Youth political participation
An inclusive democracy means that all citizens should feel represented and heard, and with more than 3.5 billion people under the age of 30 living in the world today, young people play a crucial role in ensuring the political structures work for everyone.
But despite the passion and drive of many young people to make a difference, they are often excluded from the decision-making processes and remain one of the most underrepresented groups in parliaments. This is particularly true for young people from ethnic minorities and marginalized groups.
This is a significant problem given that some of the world’s toughest challenges disproportionately affect youth, including unemployment, environmental degradation, violent conflict, displacement, and insufficient access to education.
Harnessing the political potential of young people and promoting their participation at every level of the decision-making process is crucial if states are to ensure that policies addressing these challenges include the views and reflect the needs of their diverse populations.
At NIMD, youth participation is playing an increasingly central role in our programming, and we strive to find innovative ways to connect to a new generation of politicians and political activists. Our goal is to incorporate youth perspectives in decision-making, but also to make politicians more aware of the capacity and importance of young people.
Through our programmes, we aim to contribute to the active participation of all young people in society, regardless of their age, gender, religion, sexual orientation, or ethnic background, and help equip and encourage a new generation of political actors with democratic values.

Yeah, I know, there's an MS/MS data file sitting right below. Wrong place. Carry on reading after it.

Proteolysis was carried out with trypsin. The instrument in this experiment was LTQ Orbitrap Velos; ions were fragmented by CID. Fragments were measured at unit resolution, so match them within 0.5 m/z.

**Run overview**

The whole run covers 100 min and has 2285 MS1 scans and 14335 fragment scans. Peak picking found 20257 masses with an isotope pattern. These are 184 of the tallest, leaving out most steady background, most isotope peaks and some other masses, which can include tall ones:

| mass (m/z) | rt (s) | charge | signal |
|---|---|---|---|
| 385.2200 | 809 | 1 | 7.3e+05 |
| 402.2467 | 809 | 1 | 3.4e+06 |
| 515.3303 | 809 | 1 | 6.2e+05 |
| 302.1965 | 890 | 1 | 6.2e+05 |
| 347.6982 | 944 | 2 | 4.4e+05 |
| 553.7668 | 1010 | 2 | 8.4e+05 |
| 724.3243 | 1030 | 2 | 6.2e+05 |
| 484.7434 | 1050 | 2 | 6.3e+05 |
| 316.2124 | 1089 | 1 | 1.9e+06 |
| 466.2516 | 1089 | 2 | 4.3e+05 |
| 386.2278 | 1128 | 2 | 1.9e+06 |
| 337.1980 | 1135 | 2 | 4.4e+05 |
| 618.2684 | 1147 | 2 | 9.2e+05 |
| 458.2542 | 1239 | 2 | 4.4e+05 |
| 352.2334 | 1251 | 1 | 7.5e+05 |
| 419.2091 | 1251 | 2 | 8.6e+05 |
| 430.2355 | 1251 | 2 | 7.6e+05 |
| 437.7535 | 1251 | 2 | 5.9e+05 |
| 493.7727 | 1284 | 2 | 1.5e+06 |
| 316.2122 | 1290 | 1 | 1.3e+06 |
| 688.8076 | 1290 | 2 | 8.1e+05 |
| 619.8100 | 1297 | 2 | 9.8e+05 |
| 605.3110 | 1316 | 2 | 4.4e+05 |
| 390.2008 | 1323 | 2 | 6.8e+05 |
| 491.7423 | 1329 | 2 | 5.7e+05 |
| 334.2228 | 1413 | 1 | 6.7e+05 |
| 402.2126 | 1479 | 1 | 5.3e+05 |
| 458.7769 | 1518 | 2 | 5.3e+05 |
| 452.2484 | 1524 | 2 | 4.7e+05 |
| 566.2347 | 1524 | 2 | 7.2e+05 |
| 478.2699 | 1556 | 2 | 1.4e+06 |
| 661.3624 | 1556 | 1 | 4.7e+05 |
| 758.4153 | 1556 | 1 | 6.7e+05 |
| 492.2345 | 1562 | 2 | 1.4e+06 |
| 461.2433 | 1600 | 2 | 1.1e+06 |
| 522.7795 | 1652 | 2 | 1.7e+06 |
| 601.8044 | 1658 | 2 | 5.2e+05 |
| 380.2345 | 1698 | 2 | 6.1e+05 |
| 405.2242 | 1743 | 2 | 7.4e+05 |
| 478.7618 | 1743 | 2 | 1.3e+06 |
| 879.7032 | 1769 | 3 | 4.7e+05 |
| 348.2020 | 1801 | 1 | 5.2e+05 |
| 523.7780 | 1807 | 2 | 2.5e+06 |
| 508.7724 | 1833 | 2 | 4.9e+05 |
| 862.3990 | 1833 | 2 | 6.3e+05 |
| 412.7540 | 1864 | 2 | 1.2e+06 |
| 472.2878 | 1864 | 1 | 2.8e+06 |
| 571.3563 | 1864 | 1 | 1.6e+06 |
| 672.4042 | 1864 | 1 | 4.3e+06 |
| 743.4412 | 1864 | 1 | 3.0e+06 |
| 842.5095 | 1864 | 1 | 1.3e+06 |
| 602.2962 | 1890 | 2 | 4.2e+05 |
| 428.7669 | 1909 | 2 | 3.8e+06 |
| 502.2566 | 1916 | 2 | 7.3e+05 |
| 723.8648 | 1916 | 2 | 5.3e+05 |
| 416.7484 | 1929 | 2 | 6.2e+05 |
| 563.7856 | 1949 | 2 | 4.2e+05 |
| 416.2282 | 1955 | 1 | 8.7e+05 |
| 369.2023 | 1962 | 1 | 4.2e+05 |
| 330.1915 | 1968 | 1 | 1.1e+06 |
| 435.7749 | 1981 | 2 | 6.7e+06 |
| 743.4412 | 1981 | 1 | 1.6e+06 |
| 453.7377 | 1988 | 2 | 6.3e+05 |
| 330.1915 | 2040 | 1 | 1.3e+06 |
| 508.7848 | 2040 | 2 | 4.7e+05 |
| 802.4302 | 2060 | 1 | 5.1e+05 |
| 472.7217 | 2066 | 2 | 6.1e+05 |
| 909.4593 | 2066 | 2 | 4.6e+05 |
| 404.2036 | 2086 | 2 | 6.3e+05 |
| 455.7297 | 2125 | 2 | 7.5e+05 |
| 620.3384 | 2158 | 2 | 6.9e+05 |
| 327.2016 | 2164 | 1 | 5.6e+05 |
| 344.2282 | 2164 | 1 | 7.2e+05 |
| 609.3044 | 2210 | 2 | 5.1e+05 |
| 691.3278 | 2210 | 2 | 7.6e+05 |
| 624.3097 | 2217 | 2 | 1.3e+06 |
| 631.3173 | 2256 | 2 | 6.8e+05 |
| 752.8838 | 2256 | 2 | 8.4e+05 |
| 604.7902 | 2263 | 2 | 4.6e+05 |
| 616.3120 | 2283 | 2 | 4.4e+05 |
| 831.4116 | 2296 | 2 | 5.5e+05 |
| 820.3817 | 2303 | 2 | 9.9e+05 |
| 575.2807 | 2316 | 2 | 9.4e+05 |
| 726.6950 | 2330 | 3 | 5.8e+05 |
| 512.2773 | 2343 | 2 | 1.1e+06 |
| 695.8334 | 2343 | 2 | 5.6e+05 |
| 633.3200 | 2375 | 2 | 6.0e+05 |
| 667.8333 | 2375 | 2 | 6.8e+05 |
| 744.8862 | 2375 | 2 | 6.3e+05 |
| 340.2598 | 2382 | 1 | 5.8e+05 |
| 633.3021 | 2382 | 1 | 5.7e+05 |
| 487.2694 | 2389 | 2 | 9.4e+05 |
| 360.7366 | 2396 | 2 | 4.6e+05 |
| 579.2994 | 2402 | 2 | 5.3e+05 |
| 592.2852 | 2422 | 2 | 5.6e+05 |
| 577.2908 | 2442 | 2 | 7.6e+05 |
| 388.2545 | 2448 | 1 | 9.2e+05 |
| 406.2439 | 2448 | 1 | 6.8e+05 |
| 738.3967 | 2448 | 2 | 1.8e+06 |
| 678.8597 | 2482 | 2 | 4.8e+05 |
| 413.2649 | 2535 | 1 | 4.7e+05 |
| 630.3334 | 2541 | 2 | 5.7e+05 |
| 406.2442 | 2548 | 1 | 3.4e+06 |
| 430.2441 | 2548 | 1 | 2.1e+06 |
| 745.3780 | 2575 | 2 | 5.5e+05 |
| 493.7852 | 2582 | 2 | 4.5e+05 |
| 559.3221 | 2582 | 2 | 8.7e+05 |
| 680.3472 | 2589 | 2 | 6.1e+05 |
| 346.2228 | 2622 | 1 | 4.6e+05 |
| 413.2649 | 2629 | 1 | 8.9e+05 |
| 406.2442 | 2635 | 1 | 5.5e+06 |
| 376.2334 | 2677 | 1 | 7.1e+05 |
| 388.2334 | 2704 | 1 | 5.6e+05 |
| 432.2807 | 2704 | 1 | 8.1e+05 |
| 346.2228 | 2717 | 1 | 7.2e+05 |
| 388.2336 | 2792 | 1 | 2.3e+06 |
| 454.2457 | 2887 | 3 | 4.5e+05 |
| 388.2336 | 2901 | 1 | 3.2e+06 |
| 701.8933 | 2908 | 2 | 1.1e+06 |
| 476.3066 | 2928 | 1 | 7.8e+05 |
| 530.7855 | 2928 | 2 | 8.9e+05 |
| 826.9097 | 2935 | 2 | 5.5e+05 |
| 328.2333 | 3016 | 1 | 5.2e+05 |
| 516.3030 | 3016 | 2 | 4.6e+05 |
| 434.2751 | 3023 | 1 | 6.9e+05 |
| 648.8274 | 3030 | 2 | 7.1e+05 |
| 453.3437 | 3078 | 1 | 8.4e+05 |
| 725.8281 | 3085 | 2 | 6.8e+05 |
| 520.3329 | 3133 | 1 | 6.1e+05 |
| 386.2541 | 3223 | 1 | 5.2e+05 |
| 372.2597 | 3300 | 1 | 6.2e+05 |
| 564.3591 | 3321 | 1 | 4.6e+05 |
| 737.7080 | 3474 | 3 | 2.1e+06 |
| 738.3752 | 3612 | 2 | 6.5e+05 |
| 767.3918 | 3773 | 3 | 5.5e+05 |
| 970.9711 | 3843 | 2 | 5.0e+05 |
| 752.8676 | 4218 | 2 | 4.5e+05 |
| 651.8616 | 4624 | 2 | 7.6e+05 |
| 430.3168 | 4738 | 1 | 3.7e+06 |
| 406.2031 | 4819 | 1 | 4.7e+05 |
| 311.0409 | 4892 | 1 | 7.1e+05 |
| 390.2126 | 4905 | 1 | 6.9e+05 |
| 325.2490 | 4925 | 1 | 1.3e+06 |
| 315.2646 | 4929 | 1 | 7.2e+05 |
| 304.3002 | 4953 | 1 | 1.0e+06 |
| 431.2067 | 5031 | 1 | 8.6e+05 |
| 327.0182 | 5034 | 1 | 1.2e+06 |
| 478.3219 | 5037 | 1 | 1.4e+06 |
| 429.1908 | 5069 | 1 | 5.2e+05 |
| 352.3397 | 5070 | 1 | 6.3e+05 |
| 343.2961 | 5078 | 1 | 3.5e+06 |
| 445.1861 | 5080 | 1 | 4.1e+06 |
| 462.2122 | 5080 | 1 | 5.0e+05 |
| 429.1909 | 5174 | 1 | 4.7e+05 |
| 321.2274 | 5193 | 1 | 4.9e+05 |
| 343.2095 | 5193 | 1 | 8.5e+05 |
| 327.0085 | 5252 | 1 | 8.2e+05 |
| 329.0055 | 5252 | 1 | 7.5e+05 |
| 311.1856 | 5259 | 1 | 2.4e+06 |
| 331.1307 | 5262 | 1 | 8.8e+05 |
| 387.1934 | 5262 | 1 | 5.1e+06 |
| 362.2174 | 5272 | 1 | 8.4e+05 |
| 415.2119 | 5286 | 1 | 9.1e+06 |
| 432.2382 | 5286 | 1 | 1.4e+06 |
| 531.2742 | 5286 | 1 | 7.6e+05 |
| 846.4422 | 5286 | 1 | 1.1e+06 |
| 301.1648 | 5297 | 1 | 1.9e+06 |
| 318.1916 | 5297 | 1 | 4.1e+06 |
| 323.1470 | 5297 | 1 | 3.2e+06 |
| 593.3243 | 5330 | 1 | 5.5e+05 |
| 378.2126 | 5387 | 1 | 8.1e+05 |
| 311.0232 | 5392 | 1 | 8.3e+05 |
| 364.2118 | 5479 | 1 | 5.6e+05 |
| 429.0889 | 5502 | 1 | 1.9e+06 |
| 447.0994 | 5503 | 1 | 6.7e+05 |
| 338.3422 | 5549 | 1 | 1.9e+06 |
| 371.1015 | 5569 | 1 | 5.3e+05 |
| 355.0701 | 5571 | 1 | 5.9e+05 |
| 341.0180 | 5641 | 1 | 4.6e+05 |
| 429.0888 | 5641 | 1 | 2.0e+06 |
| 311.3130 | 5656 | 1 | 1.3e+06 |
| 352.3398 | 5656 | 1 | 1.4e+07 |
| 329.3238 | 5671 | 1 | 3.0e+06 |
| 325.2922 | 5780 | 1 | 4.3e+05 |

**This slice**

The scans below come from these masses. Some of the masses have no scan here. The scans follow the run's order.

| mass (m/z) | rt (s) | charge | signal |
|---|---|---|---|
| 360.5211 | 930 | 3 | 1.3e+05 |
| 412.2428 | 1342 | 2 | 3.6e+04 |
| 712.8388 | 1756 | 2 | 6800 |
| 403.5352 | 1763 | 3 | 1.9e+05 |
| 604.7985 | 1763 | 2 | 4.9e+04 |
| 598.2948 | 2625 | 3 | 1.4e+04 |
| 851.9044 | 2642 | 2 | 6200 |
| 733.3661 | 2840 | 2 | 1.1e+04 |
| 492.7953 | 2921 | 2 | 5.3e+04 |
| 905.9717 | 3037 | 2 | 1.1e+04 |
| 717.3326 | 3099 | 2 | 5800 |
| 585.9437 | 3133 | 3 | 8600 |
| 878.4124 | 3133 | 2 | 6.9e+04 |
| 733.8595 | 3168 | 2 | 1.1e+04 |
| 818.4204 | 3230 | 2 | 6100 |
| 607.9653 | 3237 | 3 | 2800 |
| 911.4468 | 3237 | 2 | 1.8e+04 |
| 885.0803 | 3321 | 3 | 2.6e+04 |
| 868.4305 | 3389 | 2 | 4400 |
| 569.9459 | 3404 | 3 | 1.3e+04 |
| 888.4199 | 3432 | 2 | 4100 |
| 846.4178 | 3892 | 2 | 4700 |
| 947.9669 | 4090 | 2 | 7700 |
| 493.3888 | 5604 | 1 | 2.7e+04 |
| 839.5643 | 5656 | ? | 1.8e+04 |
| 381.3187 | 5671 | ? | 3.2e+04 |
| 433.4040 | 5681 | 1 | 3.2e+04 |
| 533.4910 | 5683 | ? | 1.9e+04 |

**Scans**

We know that many young people want to contribute to developing more stable democracies and prosperous societies, and our approach focusses on equipping those people with the skills and knowledge to participate in politics and forge connections with decision makers.
But young people cannot achieve political success on their own. In many countries, the existing political infrastructure creates economic, cultural and social barriers to the participation of young people. That’s why we work to amplify the voices and skills of young people active in the political sphere – be it political activists, youth from political parties or young people from civil society organizations who aim to influence policy-making.
We facilitate dialogue on youth issues – both among young people and between young people and politicians. We also lobby and advocate for youth-sensitive policies so that actors throughout the political system understand that the ideas and leadership of young people will help overcome many of the challenges facing the world today.
The political participation of youth is included in the implementation, monitoring, and evaluation of all our programmes and policies, and we work to empower the leaders of the future while making sure all voices are represented today by:
- Equipping young people with the skills and knowledge to effectively participate in politics through our Democracy Schools, where the majority of students are under 35
- Fostering future cross-party cooperation and collaboration by bringing together youth members of different political parties and working on trust-building and networking
- Training youth organizations and civil society organizations to lobby and advocate on youth issues